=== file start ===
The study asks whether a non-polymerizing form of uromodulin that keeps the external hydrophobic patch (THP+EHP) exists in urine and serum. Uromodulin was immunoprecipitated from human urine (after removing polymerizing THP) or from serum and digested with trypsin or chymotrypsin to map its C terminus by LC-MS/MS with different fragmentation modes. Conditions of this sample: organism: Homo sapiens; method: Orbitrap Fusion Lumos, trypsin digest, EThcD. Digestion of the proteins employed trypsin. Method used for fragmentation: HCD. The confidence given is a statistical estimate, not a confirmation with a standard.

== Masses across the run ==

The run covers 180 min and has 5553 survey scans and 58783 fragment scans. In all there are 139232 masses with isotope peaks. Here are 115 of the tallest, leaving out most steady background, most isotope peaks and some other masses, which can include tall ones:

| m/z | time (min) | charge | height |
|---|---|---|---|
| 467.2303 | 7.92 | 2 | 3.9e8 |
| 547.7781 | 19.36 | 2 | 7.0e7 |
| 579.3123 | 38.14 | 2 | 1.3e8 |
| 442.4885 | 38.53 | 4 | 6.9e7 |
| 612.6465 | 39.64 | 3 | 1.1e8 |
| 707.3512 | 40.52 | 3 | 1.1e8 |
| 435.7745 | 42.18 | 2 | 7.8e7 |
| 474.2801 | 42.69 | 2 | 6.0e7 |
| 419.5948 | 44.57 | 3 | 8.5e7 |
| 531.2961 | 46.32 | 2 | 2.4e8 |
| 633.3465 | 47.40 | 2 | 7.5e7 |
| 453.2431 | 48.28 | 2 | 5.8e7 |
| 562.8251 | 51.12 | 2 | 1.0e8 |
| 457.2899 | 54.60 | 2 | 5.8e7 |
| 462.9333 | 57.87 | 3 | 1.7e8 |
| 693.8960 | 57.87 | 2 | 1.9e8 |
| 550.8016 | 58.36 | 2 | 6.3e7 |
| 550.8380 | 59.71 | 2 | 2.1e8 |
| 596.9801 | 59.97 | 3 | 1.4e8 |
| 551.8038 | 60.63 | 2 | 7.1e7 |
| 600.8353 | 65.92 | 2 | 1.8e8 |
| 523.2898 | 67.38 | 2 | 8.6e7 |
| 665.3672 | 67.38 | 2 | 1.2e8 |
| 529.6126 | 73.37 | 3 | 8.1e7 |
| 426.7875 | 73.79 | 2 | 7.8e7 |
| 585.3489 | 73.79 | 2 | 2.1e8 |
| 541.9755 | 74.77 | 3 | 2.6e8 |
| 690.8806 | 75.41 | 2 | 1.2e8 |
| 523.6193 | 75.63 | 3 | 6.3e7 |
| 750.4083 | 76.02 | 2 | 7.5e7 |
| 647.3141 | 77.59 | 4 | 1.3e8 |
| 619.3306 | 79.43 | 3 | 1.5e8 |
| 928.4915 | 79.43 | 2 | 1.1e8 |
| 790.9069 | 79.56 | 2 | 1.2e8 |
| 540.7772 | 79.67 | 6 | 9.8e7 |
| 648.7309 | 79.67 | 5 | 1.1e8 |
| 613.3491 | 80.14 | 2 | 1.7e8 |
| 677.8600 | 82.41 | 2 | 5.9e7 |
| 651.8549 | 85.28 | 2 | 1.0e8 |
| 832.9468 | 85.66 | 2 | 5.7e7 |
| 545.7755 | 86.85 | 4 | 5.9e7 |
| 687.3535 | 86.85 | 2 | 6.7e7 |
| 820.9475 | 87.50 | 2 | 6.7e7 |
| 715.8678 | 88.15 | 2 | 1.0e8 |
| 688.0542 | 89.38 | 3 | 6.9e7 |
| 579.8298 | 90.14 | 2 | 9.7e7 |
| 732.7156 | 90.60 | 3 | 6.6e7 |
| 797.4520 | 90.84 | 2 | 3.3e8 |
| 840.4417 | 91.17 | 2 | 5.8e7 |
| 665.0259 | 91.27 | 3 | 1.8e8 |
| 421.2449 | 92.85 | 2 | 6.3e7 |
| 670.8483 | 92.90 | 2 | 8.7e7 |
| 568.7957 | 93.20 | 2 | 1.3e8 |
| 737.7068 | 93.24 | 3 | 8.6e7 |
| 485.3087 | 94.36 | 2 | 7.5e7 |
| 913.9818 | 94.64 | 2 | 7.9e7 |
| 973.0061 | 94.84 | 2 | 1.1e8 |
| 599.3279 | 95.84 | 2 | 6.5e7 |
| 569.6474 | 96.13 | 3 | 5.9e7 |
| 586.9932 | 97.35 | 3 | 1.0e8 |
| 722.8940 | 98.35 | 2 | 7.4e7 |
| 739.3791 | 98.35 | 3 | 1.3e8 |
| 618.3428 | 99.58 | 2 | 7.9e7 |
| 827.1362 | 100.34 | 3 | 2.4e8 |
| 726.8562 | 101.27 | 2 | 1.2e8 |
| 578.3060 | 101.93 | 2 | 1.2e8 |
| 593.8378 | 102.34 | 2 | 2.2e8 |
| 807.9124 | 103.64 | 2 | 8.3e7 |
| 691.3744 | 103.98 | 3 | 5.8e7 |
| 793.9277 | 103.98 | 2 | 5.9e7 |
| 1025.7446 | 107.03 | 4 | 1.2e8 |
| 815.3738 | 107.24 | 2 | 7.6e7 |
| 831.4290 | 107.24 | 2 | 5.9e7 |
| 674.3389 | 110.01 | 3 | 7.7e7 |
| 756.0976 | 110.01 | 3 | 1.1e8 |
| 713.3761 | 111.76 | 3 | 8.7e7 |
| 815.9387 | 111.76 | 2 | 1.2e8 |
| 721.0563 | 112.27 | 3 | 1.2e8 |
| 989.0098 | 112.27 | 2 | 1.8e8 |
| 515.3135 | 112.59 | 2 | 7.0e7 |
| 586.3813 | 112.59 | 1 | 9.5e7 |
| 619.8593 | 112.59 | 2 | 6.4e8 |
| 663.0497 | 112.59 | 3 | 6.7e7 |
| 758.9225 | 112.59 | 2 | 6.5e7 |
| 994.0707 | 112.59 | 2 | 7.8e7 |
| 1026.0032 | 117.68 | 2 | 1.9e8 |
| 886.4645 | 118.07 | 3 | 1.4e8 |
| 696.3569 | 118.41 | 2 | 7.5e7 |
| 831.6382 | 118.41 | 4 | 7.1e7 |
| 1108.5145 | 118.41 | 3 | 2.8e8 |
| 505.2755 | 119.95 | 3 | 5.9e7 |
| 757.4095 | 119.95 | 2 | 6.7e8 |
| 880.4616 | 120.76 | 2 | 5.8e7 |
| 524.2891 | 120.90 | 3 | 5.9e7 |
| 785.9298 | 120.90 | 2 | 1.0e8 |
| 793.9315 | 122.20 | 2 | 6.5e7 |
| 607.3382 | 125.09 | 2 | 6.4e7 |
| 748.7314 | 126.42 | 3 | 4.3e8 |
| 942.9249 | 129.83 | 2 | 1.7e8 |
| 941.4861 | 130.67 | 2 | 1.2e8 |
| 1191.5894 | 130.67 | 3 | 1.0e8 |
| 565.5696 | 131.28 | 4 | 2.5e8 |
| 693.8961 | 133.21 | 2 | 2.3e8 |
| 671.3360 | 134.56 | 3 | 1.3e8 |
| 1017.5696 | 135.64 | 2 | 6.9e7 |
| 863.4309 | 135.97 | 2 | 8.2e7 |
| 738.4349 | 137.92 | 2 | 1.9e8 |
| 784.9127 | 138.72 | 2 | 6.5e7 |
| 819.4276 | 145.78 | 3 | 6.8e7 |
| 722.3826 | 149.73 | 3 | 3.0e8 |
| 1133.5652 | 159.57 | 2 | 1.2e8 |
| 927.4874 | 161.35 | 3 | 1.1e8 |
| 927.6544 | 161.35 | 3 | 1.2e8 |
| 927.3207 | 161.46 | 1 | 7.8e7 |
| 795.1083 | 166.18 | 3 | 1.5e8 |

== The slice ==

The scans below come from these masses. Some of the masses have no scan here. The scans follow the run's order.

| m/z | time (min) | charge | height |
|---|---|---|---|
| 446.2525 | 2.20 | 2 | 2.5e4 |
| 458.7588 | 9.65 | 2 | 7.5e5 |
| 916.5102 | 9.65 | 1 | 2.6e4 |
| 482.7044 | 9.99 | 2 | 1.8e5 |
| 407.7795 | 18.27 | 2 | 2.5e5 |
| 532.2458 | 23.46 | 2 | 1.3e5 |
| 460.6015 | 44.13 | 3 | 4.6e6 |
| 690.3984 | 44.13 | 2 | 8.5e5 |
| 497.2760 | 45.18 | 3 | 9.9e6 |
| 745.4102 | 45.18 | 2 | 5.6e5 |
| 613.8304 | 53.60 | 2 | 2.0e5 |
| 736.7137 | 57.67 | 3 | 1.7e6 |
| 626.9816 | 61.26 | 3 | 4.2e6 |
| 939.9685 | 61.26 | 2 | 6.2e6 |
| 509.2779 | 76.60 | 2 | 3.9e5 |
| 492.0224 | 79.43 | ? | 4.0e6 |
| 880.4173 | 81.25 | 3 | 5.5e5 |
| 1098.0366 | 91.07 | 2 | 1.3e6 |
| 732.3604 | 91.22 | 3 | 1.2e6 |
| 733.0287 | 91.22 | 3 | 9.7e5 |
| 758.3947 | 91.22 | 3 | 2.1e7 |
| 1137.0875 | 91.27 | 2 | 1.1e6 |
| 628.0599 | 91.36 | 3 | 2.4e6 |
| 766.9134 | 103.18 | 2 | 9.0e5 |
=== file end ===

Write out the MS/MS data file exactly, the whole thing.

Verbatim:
The study asks whether a non-polymerizing form of uromodulin that keeps the external hydrophobic patch (THP+EHP) exists in urine and serum. Uromodulin was immunoprecipitated from human urine (after removing polymerizing THP) or from serum and digested with trypsin or chymotrypsin to map its C terminus by LC-MS/MS with different fragmentation modes. Conditions of this sample: organism: Homo sapiens; method: Orbitrap Fusion Lumos, trypsin digest, EThcD. Digestion of the proteins employed trypsin. Method used for fragmentation: HCD. The confidence given is a statistical estimate, not a confirmation with a standard.

== Masses across the run ==

The run covers 180 min and has 5553 survey scans and 58783 fragment scans. In all there are 139232 masses with isotope peaks. Here are 115 of the tallest, leaving out most steady background, most isotope peaks and some other masses, which can include tall ones:

| m/z | time (min) | charge | height |
|---|---|---|---|
| 467.2303 | 7.92 | 2 | 3.9e8 |
| 547.7781 | 19.36 | 2 | 7.0e7 |
| 579.3123 | 38.14 | 2 | 1.3e8 |
| 442.4885 | 38.53 | 4 | 6.9e7 |
| 612.6465 | 39.64 | 3 | 1.1e8 |
| 707.3512 | 40.52 | 3 | 1.1e8 |
| 435.7745 | 42.18 | 2 | 7.8e7 |
| 474.2801 | 42.69 | 2 | 6.0e7 |
| 419.5948 | 44.57 | 3 | 8.5e7 |
| 531.2961 | 46.32 | 2 | 2.4e8 |
| 633.3465 | 47.40 | 2 | 7.5e7 |
| 453.2431 | 48.28 | 2 | 5.8e7 |
| 562.8251 | 51.12 | 2 | 1.0e8 |
| 457.2899 | 54.60 | 2 | 5.8e7 |
| 462.9333 | 57.87 | 3 | 1.7e8 |
| 693.8960 | 57.87 | 2 | 1.9e8 |
| 550.8016 | 58.36 | 2 | 6.3e7 |
| 550.8380 | 59.71 | 2 | 2.1e8 |
| 596.9801 | 59.97 | 3 | 1.4e8 |
| 551.8038 | 60.63 | 2 | 7.1e7 |
| 600.8353 | 65.92 | 2 | 1.8e8 |
| 523.2898 | 67.38 | 2 | 8.6e7 |
| 665.3672 | 67.38 | 2 | 1.2e8 |
| 529.6126 | 73.37 | 3 | 8.1e7 |
| 426.7875 | 73.79 | 2 | 7.8e7 |
| 585.3489 | 73.79 | 2 | 2.1e8 |
| 541.9755 | 74.77 | 3 | 2.6e8 |
| 690.8806 | 75.41 | 2 | 1.2e8 |
| 523.6193 | 75.63 | 3 | 6.3e7 |
| 750.4083 | 76.02 | 2 | 7.5e7 |
| 647.3141 | 77.59 | 4 | 1.3e8 |
| 619.3306 | 79.43 | 3 | 1.5e8 |
| 928.4915 | 79.43 | 2 | 1.1e8 |
| 790.9069 | 79.56 | 2 | 1.2e8 |
| 540.7772 | 79.67 | 6 | 9.8e7 |
| 648.7309 | 79.67 | 5 | 1.1e8 |
| 613.3491 | 80.14 | 2 | 1.7e8 |
| 677.8600 | 82.41 | 2 | 5.9e7 |
| 651.8549 | 85.28 | 2 | 1.0e8 |
| 832.9468 | 85.66 | 2 | 5.7e7 |
| 545.7755 | 86.85 | 4 | 5.9e7 |
| 687.3535 | 86.85 | 2 | 6.7e7 |
| 820.9475 | 87.50 | 2 | 6.7e7 |
| 715.8678 | 88.15 | 2 | 1.0e8 |
| 688.0542 | 89.38 | 3 | 6.9e7 |
| 579.8298 | 90.14 | 2 | 9.7e7 |
| 732.7156 | 90.60 | 3 | 6.6e7 |
| 797.4520 | 90.84 | 2 | 3.3e8 |
| 840.4417 | 91.17 | 2 | 5.8e7 |
| 665.0259 | 91.27 | 3 | 1.8e8 |
| 421.2449 | 92.85 | 2 | 6.3e7 |
| 670.8483 | 92.90 | 2 | 8.7e7 |
| 568.7957 | 93.20 | 2 | 1.3e8 |
| 737.7068 | 93.24 | 3 | 8.6e7 |
| 485.3087 | 94.36 | 2 | 7.5e7 |
| 913.9818 | 94.64 | 2 | 7.9e7 |
| 973.0061 | 94.84 | 2 | 1.1e8 |
| 599.3279 | 95.84 | 2 | 6.5e7 |
| 569.6474 | 96.13 | 3 | 5.9e7 |
| 586.9932 | 97.35 | 3 | 1.0e8 |
| 722.8940 | 98.35 | 2 | 7.4e7 |
| 739.3791 | 98.35 | 3 | 1.3e8 |
| 618.3428 | 99.58 | 2 | 7.9e7 |
| 827.1362 | 100.34 | 3 | 2.4e8 |
| 726.8562 | 101.27 | 2 | 1.2e8 |
| 578.3060 | 101.93 | 2 | 1.2e8 |
| 593.8378 | 102.34 | 2 | 2.2e8 |
| 807.9124 | 103.64 | 2 | 8.3e7 |
| 691.3744 | 103.98 | 3 | 5.8e7 |
| 793.9277 | 103.98 | 2 | 5.9e7 |
| 1025.7446 | 107.03 | 4 | 1.2e8 |
| 815.3738 | 107.24 | 2 | 7.6e7 |
| 831.4290 | 107.24 | 2 | 5.9e7 |
| 674.3389 | 110.01 | 3 | 7.7e7 |
| 756.0976 | 110.01 | 3 | 1.1e8 |
| 713.3761 | 111.76 | 3 | 8.7e7 |
| 815.9387 | 111.76 | 2 | 1.2e8 |
| 721.0563 | 112.27 | 3 | 1.2e8 |
| 989.0098 | 112.27 | 2 | 1.8e8 |
| 515.3135 | 112.59 | 2 | 7.0e7 |
| 586.3813 | 112.59 | 1 | 9.5e7 |
| 619.8593 | 112.59 | 2 | 6.4e8 |
| 663.0497 | 112.59 | 3 | 6.7e7 |
| 758.9225 | 112.59 | 2 | 6.5e7 |
| 994.0707 | 112.59 | 2 | 7.8e7 |
| 1026.0032 | 117.68 | 2 | 1.9e8 |
| 886.4645 | 118.07 | 3 | 1.4e8 |
| 696.3569 | 118.41 | 2 | 7.5e7 |
| 831.6382 | 118.41 | 4 | 7.1e7 |
| 1108.5145 | 118.41 | 3 | 2.8e8 |
| 505.2755 | 119.95 | 3 | 5.9e7 |
| 757.4095 | 119.95 | 2 | 6.7e8 |
| 880.4616 | 120.76 | 2 | 5.8e7 |
| 524.2891 | 120.90 | 3 | 5.9e7 |
| 785.9298 | 120.90 | 2 | 1.0e8 |
| 793.9315 | 122.20 | 2 | 6.5e7 |
| 607.3382 | 125.09 | 2 | 6.4e7 |
| 748.7314 | 126.42 | 3 | 4.3e8 |
| 942.9249 | 129.83 | 2 | 1.7e8 |
| 941.4861 | 130.67 | 2 | 1.2e8 |
| 1191.5894 | 130.67 | 3 | 1.0e8 |
| 565.5696 | 131.28 | 4 | 2.5e8 |
| 693.8961 | 133.21 | 2 | 2.3e8 |
| 671.3360 | 134.56 | 3 | 1.3e8 |
| 1017.5696 | 135.64 | 2 | 6.9e7 |
| 863.4309 | 135.97 | 2 | 8.2e7 |
| 738.4349 | 137.92 | 2 | 1.9e8 |
| 784.9127 | 138.72 | 2 | 6.5e7 |
| 819.4276 | 145.78 | 3 | 6.8e7 |
| 722.3826 | 149.73 | 3 | 3.0e8 |
| 1133.5652 | 159.57 | 2 | 1.2e8 |
| 927.4874 | 161.35 | 3 | 1.1e8 |
| 927.6544 | 161.35 | 3 | 1.2e8 |
| 927.3207 | 161.46 | 1 | 7.8e7 |
| 795.1083 | 166.18 | 3 | 1.5e8 |

== The slice ==

The scans below come from these masses. Some of the masses have no scan here. The scans follow the run's order.

| m/z | time (min) | charge | height |
|---|---|---|---|
| 446.2525 | 2.20 | 2 | 2.5e4 |
| 458.7588 | 9.65 | 2 | 7.5e5 |
| 916.5102 | 9.65 | 1 | 2.6e4 |
| 482.7044 | 9.99 | 2 | 1.8e5 |
| 407.7795 | 18.27 | 2 | 2.5e5 |
| 532.2458 | 23.46 | 2 | 1.3e5 |
| 460.6015 | 44.13 | 3 | 4.6e6 |
| 690.3984 | 44.13 | 2 | 8.5e5 |
| 497.2760 | 45.18 | 3 | 9.9e6 |
| 745.4102 | 45.18 | 2 | 5.6e5 |
| 613.8304 | 53.60 | 2 | 2.0e5 |
| 736.7137 | 57.67 | 3 | 1.7e6 |
| 626.9816 | 61.26 | 3 | 4.2e6 |
| 939.9685 | 61.26 | 2 | 6.2e6 |
| 509.2779 | 76.60 | 2 | 3.9e5 |
| 492.0224 | 79.43 | ? | 4.0e6 |
| 880.4173 | 81.25 | 3 | 5.5e5 |
| 1098.0366 | 91.07 | 2 | 1.3e6 |
| 732.3604 | 91.22 | 3 | 1.2e6 |
| 733.0287 | 91.22 | 3 | 9.7e5 |
| 758.3947 | 91.22 | 3 | 2.1e7 |
| 1137.0875 | 91.27 | 2 | 1.1e6 |
| 628.0599 | 91.36 | 3 | 2.4e6 |
| 766.9134 | 103.18 | 2 | 9.0e5 |